When people describe great leaders, they often use words like confident, action-oriented, and sharp. Those descriptors are important with the relentless pressure to perform, produce, and exceed expectations.
That’s why it really struck me when I recently read three different blog posts that talked about leaders achieving great success by being vulnerable, acknowledging errors, and being open to changing perspectives. I completely agree with that, and I understand why these unrelated authors are choosing right now to highlight this point. Our current business environment is so intense that leaders today are forgetting they are actually…human.
This trend really concerns me.
When leaders become disconnected from their own humanity, they overlook that embracing failure and owning up to mistakes are crucial steps toward success. In striving to be flawless, these same leaders end up feeling burned out and disconnected.
Don’t get me wrong, many leaders I speak with aren’t necessarily imposing that pressure on themselves. Instead, they feel the weight of unspoken expectations permeating their work environments. This kind of atmosphere not only hampers individual growth, but it also undermines the potential of teams and organizations.
I hope you’ll set aside your super-hero cape for a moment — whether it’s one you’ve donned yourself or one that others are thrusting upon you —and allow me to share some insights from these blogs, accompanied by my personal reflections.
“Owning Mistakes and Humbling Oneself”
In an insightful piece about senior leadership, Todd Ordal describes the risks associated with leaders who start to feel like “the smartest person in the room.” When they suffer from “big-shot-itis,” the whole team suffers. His message is for leaders to accept the truth of human fallibility. Everyone makes mistakes. He encourages leaders to regularly seek out feedback—even when it’s uncomfortable or harsh—as a way to keep their egos in check.
My take on this: The wisdom imparted by Todd is a profound reminder that the greatest leaders are willing to be humble, transparent, and real.
“Learning from Setbacks”
Drawing inspiration from a stage production of Circus 1903, Julie Winkle Giulioni discusses the strength of the human spirit as exhibited by circus performers. To demonstrate her lesson for leaders about embracing failure and turning it into an opportunity, she shares a compelling story about acrobatic brothers who stumbled and experienced a near catastrophe. Despite the error, they fought bravely to complete the performance—with the thundering crowd cheering them on. Julie’s poignant reflections underline the universal human tendency to root for those who make a mistake but fight to come back.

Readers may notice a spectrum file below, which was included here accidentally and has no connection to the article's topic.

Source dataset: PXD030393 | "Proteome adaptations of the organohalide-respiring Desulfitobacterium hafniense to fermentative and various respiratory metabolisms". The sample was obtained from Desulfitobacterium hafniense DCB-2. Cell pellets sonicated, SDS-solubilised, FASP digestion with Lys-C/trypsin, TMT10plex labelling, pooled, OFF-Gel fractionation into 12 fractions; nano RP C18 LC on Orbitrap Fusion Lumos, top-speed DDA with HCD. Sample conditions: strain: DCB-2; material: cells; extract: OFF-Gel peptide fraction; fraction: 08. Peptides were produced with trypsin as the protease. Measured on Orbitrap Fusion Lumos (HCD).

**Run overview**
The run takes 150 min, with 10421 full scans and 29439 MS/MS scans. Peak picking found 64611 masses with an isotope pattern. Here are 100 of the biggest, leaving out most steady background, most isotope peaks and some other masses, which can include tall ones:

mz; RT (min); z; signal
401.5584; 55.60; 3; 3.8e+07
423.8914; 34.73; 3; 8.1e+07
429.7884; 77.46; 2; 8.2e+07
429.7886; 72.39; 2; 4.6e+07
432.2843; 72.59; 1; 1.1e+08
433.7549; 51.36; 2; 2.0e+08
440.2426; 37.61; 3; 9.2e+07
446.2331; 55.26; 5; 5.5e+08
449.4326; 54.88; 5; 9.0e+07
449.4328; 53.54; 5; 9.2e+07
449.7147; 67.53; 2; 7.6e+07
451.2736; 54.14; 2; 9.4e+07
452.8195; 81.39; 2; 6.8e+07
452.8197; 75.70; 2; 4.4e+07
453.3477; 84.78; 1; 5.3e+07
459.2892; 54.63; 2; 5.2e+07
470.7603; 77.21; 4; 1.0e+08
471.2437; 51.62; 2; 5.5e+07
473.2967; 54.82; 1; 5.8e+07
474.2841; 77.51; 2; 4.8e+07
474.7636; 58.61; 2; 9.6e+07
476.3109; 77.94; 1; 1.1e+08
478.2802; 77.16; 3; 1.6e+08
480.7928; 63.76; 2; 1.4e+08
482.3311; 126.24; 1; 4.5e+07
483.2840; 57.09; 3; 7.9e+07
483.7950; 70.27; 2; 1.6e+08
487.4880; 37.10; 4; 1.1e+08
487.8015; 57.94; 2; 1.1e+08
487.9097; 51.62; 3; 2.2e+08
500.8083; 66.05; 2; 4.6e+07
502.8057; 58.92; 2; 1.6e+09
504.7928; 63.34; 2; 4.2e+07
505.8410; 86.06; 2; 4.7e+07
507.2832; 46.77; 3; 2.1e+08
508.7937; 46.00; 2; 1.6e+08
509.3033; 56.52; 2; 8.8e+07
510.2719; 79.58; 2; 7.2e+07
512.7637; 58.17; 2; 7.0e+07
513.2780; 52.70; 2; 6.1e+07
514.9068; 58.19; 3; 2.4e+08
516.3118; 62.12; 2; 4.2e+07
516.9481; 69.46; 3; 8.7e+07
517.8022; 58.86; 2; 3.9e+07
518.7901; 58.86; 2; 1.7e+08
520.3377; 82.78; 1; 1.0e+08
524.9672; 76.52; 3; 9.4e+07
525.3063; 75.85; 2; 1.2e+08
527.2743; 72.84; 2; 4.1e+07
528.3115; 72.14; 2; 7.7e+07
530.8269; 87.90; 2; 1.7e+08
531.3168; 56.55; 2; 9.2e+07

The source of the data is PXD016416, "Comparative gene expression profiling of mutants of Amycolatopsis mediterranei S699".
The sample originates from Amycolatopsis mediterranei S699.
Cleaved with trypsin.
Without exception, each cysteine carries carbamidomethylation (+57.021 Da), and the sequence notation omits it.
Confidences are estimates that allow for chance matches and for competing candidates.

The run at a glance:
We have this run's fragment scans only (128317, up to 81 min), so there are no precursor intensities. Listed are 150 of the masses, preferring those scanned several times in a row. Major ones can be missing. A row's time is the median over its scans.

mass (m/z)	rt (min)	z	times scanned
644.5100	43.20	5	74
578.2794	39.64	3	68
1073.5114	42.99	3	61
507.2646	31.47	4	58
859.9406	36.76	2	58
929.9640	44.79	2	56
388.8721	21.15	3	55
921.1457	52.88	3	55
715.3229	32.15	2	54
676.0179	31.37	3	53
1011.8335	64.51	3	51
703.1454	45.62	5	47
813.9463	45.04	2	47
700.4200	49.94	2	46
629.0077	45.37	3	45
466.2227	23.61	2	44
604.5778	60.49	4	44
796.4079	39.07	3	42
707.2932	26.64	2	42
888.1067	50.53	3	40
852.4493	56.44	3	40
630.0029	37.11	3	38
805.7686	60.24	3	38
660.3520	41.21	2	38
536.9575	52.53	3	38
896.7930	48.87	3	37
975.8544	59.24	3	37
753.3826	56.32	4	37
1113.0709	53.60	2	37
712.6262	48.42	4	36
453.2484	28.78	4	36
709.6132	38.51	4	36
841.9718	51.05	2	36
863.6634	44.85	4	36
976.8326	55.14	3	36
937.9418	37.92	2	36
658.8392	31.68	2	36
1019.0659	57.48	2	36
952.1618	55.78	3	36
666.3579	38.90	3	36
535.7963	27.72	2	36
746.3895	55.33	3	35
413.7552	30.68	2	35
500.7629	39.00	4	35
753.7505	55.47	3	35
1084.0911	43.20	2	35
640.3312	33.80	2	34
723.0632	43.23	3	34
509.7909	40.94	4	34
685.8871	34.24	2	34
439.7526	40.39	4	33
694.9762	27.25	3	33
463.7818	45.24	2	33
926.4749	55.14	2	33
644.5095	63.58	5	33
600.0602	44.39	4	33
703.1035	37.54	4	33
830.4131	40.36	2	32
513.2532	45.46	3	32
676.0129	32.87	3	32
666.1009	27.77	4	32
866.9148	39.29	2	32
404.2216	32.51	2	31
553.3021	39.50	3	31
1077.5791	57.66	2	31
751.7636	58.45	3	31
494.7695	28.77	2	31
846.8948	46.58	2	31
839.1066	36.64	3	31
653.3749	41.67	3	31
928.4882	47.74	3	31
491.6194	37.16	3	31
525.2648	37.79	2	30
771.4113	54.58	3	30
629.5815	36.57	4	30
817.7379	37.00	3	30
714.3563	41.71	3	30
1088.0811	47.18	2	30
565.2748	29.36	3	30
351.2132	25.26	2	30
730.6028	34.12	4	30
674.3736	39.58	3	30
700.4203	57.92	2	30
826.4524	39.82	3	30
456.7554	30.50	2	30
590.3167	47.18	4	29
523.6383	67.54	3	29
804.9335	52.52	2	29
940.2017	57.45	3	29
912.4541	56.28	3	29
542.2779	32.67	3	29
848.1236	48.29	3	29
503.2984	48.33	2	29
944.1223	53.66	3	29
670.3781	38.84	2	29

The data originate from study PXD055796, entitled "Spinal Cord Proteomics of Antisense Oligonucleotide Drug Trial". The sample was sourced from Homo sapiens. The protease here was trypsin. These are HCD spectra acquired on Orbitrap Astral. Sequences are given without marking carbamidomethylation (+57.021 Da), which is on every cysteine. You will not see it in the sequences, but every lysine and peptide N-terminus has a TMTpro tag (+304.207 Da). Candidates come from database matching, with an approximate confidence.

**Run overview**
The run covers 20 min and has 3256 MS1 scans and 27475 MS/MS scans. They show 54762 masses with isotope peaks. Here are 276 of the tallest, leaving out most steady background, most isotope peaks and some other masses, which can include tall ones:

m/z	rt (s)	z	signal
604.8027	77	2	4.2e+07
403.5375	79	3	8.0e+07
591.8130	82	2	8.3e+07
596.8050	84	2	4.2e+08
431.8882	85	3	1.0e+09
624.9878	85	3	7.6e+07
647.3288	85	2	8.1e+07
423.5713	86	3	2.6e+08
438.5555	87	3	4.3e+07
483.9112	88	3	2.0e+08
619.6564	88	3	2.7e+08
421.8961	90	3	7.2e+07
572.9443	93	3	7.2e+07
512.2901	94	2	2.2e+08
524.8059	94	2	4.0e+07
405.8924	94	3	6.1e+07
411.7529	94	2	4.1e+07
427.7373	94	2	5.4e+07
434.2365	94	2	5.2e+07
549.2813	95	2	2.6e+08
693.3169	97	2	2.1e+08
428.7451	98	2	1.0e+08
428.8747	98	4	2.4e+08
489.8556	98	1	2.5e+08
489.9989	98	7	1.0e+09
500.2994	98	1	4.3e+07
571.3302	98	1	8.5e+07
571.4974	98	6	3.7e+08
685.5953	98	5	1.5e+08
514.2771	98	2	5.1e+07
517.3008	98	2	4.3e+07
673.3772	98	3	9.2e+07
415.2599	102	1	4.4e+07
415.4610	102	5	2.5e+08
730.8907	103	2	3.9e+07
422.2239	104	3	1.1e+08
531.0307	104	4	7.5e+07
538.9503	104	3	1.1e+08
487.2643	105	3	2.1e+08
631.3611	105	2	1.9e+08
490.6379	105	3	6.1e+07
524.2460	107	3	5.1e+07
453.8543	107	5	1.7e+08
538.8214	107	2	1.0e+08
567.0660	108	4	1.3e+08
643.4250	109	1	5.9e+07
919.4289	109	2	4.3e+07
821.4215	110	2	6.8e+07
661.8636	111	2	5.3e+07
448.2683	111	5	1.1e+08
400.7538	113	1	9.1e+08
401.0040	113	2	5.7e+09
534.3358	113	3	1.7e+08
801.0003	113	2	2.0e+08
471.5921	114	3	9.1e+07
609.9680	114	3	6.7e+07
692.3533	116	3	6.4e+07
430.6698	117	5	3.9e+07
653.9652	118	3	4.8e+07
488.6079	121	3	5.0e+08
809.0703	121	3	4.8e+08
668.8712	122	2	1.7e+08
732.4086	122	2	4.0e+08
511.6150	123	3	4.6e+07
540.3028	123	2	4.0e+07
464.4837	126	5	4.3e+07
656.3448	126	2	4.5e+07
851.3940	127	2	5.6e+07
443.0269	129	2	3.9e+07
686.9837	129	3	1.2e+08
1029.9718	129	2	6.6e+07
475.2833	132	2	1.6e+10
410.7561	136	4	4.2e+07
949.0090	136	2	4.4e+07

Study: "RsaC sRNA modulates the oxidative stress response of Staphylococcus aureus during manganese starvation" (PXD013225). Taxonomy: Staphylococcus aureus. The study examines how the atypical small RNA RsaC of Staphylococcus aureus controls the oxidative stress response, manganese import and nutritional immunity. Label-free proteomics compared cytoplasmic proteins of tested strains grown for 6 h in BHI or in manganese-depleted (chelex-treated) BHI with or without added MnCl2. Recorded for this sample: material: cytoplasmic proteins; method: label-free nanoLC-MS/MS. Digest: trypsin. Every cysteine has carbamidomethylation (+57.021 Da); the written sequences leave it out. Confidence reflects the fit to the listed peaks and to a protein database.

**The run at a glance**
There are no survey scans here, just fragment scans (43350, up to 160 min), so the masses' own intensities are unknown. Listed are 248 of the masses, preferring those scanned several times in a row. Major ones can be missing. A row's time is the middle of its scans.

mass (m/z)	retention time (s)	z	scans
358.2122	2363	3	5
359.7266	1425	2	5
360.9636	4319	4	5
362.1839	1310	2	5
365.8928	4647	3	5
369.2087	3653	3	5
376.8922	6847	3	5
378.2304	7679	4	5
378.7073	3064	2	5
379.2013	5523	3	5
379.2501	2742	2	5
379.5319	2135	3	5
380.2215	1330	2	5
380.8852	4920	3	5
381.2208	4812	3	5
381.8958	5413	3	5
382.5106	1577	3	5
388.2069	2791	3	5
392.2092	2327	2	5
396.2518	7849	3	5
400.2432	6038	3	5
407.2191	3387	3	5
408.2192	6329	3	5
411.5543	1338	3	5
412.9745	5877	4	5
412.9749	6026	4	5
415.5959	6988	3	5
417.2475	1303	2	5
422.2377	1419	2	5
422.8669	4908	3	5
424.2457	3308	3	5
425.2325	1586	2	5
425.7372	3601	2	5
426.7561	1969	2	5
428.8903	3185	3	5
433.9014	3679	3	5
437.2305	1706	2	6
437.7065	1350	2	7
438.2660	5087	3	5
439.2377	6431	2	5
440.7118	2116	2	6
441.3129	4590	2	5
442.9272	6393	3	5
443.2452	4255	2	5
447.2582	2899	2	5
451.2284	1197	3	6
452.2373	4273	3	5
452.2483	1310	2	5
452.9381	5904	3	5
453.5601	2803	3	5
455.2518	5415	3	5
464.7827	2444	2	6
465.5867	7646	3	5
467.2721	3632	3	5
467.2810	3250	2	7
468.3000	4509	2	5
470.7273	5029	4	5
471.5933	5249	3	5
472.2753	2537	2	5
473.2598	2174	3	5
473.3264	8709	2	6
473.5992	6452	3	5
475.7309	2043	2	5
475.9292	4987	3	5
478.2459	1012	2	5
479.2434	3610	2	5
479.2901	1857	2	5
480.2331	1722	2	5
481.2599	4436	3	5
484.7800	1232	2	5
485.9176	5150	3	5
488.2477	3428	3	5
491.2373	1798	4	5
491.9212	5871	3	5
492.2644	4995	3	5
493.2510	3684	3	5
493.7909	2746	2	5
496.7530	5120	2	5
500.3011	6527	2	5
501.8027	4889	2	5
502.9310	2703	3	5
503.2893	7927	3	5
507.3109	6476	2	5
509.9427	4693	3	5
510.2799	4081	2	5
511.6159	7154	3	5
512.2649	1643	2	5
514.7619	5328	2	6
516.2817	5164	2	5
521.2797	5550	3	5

My take on this: The real magic here is how people invariably admire those who demonstrate resilience, vulnerability, and grit. When the underdog comes back against all odds to win the game, it’s a great movie. All leaders eventually face immense pressure and setbacks, but the most successful ones use that as motivation and still find a way to stay in the game.
“Metanoia: The Power of Changing One’s Mind”
In a thought-provoking post, Laura Bergells explores the transformative power of admitting a change of mind or heart. Through examples and personal anecdotes, the author explains how this approach highlights the unexpected power of adaptability. Having the courage to admit that a previous decision or choice might not have been optimal evokes empathy and understanding from others, and it is often the catalyst for greater collaboration.
My take on this: Leaders who are flexible, compassionate and, above all else, willing to acknowledge when they are wrong become valuable role models for their team members. They reveal that success involves showing different sides of themselves: being confident yet sensitive, having expertise but a desire to keep learning, speaking persuasively but listening intensely.
The common themes woven through these posts provide us with some leadership principles that are both timely and timeless. In a fiercely competitive world in which we’re all striving for perfection, and in some cases self-preservation, these authors remind us that being open about our imperfections might be what truly defines us and keeps us afloat as leaders.
I hope these articles will inspire you to consider your humanity as a leadership advantage and recognize that making mistakes, admitting you are wrong, and changing your mind are a normal part of life. Besides making you more relatable and creating a compassionate culture for your teams, you’ll also take some unnecessary pressure off yourself.
Go ahead. Let yourself off the hook.
Have you seen any examples of this in your organization? I’d love to hear about them.
Until next time,